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Engineering School To Move Across River, SEAS Faculty Criticize ‘Allston Bomb’

By Sabrina A. Mohamed and Samuel Y. Weinstock, Crimson Staff Writers

UPDATED: February 6, 2013, at 5:26 a.m.

The Harvard School of Engineering and Applied Sciences will relocate “in almost its entirety” to University-owned land in North Allston in as few as five years, University President Drew G. Faust told The Crimson Tuesday.

The same announcement made later that day at the monthly Faculty Meeting of the Faculty of Arts and Sciences drew sharp criticism from SEAS professors concerned about upholding an engineering education integrated with the liberal arts.

Construction on SEAS facilities in Allston is slated to begin in 2014 and should be completed near the end of 2017 or early 2018.

The administration has long eyed Allston for an expansion of science facilities and Faust pointed to rapid growth in many areas of the sciences as an opportunity for corresponding physical expansion.

She said that SEAS—“a school that reaches out to other schools”—was also an ideal fit for Allston because of its collaborative nature. Moving across the river, she said, will facilitate connections between SEAS and other Harvard facilities, such as Harvard Medical School, Harvard School of Public Health, and the I-Lab, a center in Allston dedicated to student entrepreneurship.

“We think it can be a kind of generator, a hub, for spokes that will go out and reach to other key nodes of academic pursuit as they are established in Allston,” Faust said.

But SEAS professors expressed concerns at Tuesday’s meeting that moving to Allston would sever other important ties in Cambridge.

University Provost Alan M. Garber ’76 first announced the move to the SEAS faculty last Tuesday, professors said at the meeting, and the information was unexpected. The “Allston bomb,” said Robert D. Howe, area dean for bioengineering, generated as much discussion “as if [Garber] had dropped a literal bomb.”

Many SEAS faculty members hold joint appointments with FAS and were worried that moving across the river would compromise SEAS’s interdisciplinary endeavors.

“I believe that should we be transported across the river, our model—our paradigm, really—cannot work,” said Steven C. Wofsy, area dean for environmental science and engineering.

Area dean for computer science Michael D. Mitzenmacher identified this “paradigm” as “an engineering school embedded in a liberal arts education.” Transplanting SEAS to Allston, he said, might discourage professors committed to that core mission.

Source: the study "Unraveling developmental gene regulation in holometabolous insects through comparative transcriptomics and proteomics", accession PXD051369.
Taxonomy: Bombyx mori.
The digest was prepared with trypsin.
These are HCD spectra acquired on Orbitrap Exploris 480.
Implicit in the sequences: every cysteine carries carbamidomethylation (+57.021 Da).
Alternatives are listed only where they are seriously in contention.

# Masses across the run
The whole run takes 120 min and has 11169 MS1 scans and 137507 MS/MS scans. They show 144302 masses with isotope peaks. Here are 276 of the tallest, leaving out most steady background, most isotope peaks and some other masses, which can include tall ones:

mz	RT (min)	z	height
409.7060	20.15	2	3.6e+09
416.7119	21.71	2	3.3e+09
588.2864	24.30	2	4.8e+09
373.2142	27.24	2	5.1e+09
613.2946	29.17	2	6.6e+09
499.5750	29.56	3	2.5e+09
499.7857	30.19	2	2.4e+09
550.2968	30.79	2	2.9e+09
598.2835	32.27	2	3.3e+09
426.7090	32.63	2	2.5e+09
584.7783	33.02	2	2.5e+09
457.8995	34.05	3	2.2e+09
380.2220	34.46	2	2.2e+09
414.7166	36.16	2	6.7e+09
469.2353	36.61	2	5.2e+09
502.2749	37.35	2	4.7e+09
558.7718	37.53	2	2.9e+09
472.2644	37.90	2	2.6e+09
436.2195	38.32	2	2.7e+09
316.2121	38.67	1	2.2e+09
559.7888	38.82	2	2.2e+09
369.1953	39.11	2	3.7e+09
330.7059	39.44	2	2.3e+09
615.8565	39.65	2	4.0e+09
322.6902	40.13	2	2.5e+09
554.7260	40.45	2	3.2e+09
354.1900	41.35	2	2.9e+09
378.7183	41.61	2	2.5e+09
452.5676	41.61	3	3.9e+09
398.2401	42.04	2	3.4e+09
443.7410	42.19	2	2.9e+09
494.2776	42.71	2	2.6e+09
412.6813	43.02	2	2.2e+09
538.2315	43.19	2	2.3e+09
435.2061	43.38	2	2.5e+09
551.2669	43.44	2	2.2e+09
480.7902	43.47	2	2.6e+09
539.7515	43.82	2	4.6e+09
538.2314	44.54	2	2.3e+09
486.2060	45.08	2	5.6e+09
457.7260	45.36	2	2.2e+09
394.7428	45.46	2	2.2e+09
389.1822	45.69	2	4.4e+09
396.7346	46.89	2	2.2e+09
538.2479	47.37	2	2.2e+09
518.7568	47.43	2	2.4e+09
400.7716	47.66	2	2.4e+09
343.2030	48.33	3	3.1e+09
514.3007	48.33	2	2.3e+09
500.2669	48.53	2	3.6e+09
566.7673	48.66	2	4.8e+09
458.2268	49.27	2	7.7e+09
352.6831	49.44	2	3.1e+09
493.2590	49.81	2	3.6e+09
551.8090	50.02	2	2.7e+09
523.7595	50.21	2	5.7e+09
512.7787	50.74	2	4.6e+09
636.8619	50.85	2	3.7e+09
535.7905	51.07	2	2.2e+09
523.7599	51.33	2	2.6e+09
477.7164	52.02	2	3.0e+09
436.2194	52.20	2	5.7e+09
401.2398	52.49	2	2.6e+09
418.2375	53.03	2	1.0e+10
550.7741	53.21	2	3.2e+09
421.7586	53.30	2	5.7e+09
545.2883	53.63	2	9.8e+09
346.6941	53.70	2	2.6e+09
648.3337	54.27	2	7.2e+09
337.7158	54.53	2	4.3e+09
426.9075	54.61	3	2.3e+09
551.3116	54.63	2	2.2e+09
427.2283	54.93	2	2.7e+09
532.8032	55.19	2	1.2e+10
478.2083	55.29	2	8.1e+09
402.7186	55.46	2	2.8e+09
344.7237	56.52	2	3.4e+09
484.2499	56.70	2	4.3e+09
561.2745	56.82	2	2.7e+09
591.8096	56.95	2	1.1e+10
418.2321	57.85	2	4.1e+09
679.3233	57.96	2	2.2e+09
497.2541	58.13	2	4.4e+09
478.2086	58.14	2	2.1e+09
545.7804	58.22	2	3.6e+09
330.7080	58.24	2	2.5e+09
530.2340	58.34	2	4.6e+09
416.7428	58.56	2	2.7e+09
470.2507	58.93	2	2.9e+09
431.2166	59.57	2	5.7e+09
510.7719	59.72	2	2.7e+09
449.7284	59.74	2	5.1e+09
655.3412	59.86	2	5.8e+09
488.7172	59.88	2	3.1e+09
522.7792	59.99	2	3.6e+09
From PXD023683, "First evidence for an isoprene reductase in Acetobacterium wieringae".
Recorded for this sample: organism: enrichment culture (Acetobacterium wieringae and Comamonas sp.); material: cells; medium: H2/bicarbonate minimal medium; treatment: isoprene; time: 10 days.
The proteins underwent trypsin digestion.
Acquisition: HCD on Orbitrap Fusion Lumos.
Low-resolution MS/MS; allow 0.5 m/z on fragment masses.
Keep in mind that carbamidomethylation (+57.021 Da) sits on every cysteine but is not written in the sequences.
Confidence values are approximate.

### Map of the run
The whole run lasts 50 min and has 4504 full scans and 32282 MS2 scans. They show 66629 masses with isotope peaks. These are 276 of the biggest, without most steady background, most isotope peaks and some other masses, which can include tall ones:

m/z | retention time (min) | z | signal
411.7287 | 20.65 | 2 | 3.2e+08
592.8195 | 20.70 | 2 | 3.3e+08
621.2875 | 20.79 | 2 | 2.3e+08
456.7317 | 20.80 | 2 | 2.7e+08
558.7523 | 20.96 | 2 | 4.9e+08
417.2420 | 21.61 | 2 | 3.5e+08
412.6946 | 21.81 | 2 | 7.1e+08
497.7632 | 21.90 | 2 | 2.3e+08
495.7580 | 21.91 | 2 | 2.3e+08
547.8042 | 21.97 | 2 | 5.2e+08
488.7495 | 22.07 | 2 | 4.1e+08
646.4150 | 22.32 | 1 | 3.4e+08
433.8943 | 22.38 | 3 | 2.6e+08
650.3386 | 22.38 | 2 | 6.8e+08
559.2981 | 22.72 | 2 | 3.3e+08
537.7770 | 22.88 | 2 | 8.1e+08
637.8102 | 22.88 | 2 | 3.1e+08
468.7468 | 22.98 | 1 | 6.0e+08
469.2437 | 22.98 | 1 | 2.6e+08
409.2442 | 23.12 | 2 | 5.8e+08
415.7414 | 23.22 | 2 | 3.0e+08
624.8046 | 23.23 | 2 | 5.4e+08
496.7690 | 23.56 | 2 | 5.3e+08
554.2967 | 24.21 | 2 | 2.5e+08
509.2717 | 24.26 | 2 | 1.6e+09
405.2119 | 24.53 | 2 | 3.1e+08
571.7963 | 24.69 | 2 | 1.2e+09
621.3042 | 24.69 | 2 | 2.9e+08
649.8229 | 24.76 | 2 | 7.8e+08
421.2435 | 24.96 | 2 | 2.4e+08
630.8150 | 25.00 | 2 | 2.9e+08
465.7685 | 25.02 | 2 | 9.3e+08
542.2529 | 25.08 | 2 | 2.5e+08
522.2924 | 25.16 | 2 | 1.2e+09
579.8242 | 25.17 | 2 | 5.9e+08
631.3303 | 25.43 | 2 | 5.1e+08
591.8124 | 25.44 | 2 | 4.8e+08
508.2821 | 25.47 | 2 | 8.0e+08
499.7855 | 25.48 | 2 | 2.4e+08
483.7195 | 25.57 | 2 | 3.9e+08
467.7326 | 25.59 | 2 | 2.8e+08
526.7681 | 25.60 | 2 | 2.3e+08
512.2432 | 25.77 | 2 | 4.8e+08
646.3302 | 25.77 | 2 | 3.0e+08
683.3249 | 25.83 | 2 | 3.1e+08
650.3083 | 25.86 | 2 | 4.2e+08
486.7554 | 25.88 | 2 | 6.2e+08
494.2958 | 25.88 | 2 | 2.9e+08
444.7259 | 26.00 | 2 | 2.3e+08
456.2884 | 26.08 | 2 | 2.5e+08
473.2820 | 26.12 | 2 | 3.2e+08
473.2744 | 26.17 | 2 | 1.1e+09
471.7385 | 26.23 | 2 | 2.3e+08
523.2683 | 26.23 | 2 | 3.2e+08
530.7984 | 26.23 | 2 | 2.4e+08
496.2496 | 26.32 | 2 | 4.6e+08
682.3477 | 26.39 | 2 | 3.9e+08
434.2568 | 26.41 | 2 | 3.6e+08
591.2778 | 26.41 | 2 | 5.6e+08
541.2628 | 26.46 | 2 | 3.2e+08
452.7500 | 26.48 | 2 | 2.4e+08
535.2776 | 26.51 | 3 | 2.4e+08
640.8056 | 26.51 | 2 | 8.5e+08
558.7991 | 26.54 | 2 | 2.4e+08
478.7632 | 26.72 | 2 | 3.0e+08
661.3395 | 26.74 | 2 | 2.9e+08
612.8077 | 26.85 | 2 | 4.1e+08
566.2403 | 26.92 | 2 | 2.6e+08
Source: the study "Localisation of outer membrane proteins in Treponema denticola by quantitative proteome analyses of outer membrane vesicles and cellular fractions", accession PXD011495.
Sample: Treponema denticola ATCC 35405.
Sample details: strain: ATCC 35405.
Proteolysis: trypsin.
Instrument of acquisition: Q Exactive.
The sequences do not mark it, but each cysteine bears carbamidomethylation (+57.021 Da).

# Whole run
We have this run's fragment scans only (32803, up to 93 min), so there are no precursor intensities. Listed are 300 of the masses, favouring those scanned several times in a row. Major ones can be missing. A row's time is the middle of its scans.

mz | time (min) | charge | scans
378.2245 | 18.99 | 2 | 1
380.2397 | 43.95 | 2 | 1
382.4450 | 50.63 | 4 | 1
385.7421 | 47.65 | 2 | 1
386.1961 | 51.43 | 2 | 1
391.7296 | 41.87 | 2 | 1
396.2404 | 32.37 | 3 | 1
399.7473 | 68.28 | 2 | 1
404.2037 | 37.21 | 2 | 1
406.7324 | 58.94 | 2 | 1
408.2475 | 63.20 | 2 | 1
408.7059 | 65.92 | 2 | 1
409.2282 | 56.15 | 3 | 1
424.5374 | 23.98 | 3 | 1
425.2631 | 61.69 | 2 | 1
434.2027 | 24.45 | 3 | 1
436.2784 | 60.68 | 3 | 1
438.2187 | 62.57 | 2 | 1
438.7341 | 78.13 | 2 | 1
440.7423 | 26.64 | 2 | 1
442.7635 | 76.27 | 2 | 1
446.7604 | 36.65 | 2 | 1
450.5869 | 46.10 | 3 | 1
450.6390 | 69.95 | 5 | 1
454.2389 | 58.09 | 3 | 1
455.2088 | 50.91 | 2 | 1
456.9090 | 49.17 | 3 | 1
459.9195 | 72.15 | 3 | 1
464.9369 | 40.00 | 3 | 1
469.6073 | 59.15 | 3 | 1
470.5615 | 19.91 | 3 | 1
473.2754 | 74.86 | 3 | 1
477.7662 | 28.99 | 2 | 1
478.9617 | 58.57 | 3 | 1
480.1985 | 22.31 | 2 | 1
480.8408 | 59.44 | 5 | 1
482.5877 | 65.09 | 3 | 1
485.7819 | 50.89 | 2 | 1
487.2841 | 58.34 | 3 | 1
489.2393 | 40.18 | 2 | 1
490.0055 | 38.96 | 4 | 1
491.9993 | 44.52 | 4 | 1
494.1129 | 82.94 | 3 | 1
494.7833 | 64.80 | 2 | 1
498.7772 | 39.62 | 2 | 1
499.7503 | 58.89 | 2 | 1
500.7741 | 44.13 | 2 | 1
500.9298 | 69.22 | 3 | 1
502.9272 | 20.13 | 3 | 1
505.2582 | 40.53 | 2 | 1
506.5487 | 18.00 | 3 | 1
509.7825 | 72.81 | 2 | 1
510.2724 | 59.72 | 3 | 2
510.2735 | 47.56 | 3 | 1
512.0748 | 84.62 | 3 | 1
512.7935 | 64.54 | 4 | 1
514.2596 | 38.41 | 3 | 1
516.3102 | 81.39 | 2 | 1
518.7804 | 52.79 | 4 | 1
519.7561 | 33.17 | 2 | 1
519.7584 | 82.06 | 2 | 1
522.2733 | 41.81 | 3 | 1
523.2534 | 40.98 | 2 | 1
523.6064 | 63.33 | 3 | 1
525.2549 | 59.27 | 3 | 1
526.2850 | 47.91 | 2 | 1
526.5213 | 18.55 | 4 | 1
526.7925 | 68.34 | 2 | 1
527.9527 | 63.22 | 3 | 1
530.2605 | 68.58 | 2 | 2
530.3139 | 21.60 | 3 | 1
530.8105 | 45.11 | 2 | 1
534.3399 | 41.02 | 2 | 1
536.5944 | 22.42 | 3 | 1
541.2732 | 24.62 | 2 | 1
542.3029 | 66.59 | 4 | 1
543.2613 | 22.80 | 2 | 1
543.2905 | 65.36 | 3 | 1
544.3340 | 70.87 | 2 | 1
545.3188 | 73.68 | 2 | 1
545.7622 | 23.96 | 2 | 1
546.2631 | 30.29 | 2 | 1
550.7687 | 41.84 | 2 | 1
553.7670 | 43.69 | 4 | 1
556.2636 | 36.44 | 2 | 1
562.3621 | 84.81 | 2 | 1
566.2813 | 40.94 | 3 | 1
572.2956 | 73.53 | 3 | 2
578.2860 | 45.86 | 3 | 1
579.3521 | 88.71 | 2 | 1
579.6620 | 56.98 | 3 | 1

“How can we maintain engineering being a part of the liberal arts education when we are going to be separated from the rest of the College?” he said.

Faculty members met the announcement with a range of largely “unexcited to hostile” reactions, Mitzenmacher said.

Garber said at the meeting that SEAS’s move represents only the first phase of long-term development in Allston.

“I don’t want to sugarcoat what is going to be a very involved process, but I also don’t want anyone to forget the terrific opportunity ahead,” he said.

Earlier on Tuesday, Faust told The Crimson that while the move might be difficult in the short term, its long-term effects are worth it.

“I think change is always challenging,” she said. “People feel, ‘Oh my gosh, my life has been one way, my life will be another way once this plan goes into effect.’ But we’re excited about it.”

In 2003, the University announced its intention to build a science center and undergraduate housing complex across the Charles River from Cambridge and relocate the School of Public Health and Graduate School of Education to Allston, but the economic crisis in 2008 halted construction.

Last October, Harvard submitted plans for the land to Boston City Hall that were much less ambitious and designed for a 10-year rather than 30 to 50-year time frame.

Though the post-recession science complex design is less expensive than its predecessor, Faust told The Crimson in July that it would be a priority for Harvard’s impending capital campaign.

On Tuesday, she said that continuing financial pressure prevents planning new development too far in advance,

“We want to think about programming in smaller chunks... and really drill down on those opportunities,” Faust said.

—Nicholas P. Fandos contributed to the reporting of this article.

—Staff writer Sabrina A. Mohamed can be reached at Follow her on Twitter @sab_mohamed.

—Staff writer Samuel Y. Weinstock can be reached at Follow him on Twitter @syweinstock.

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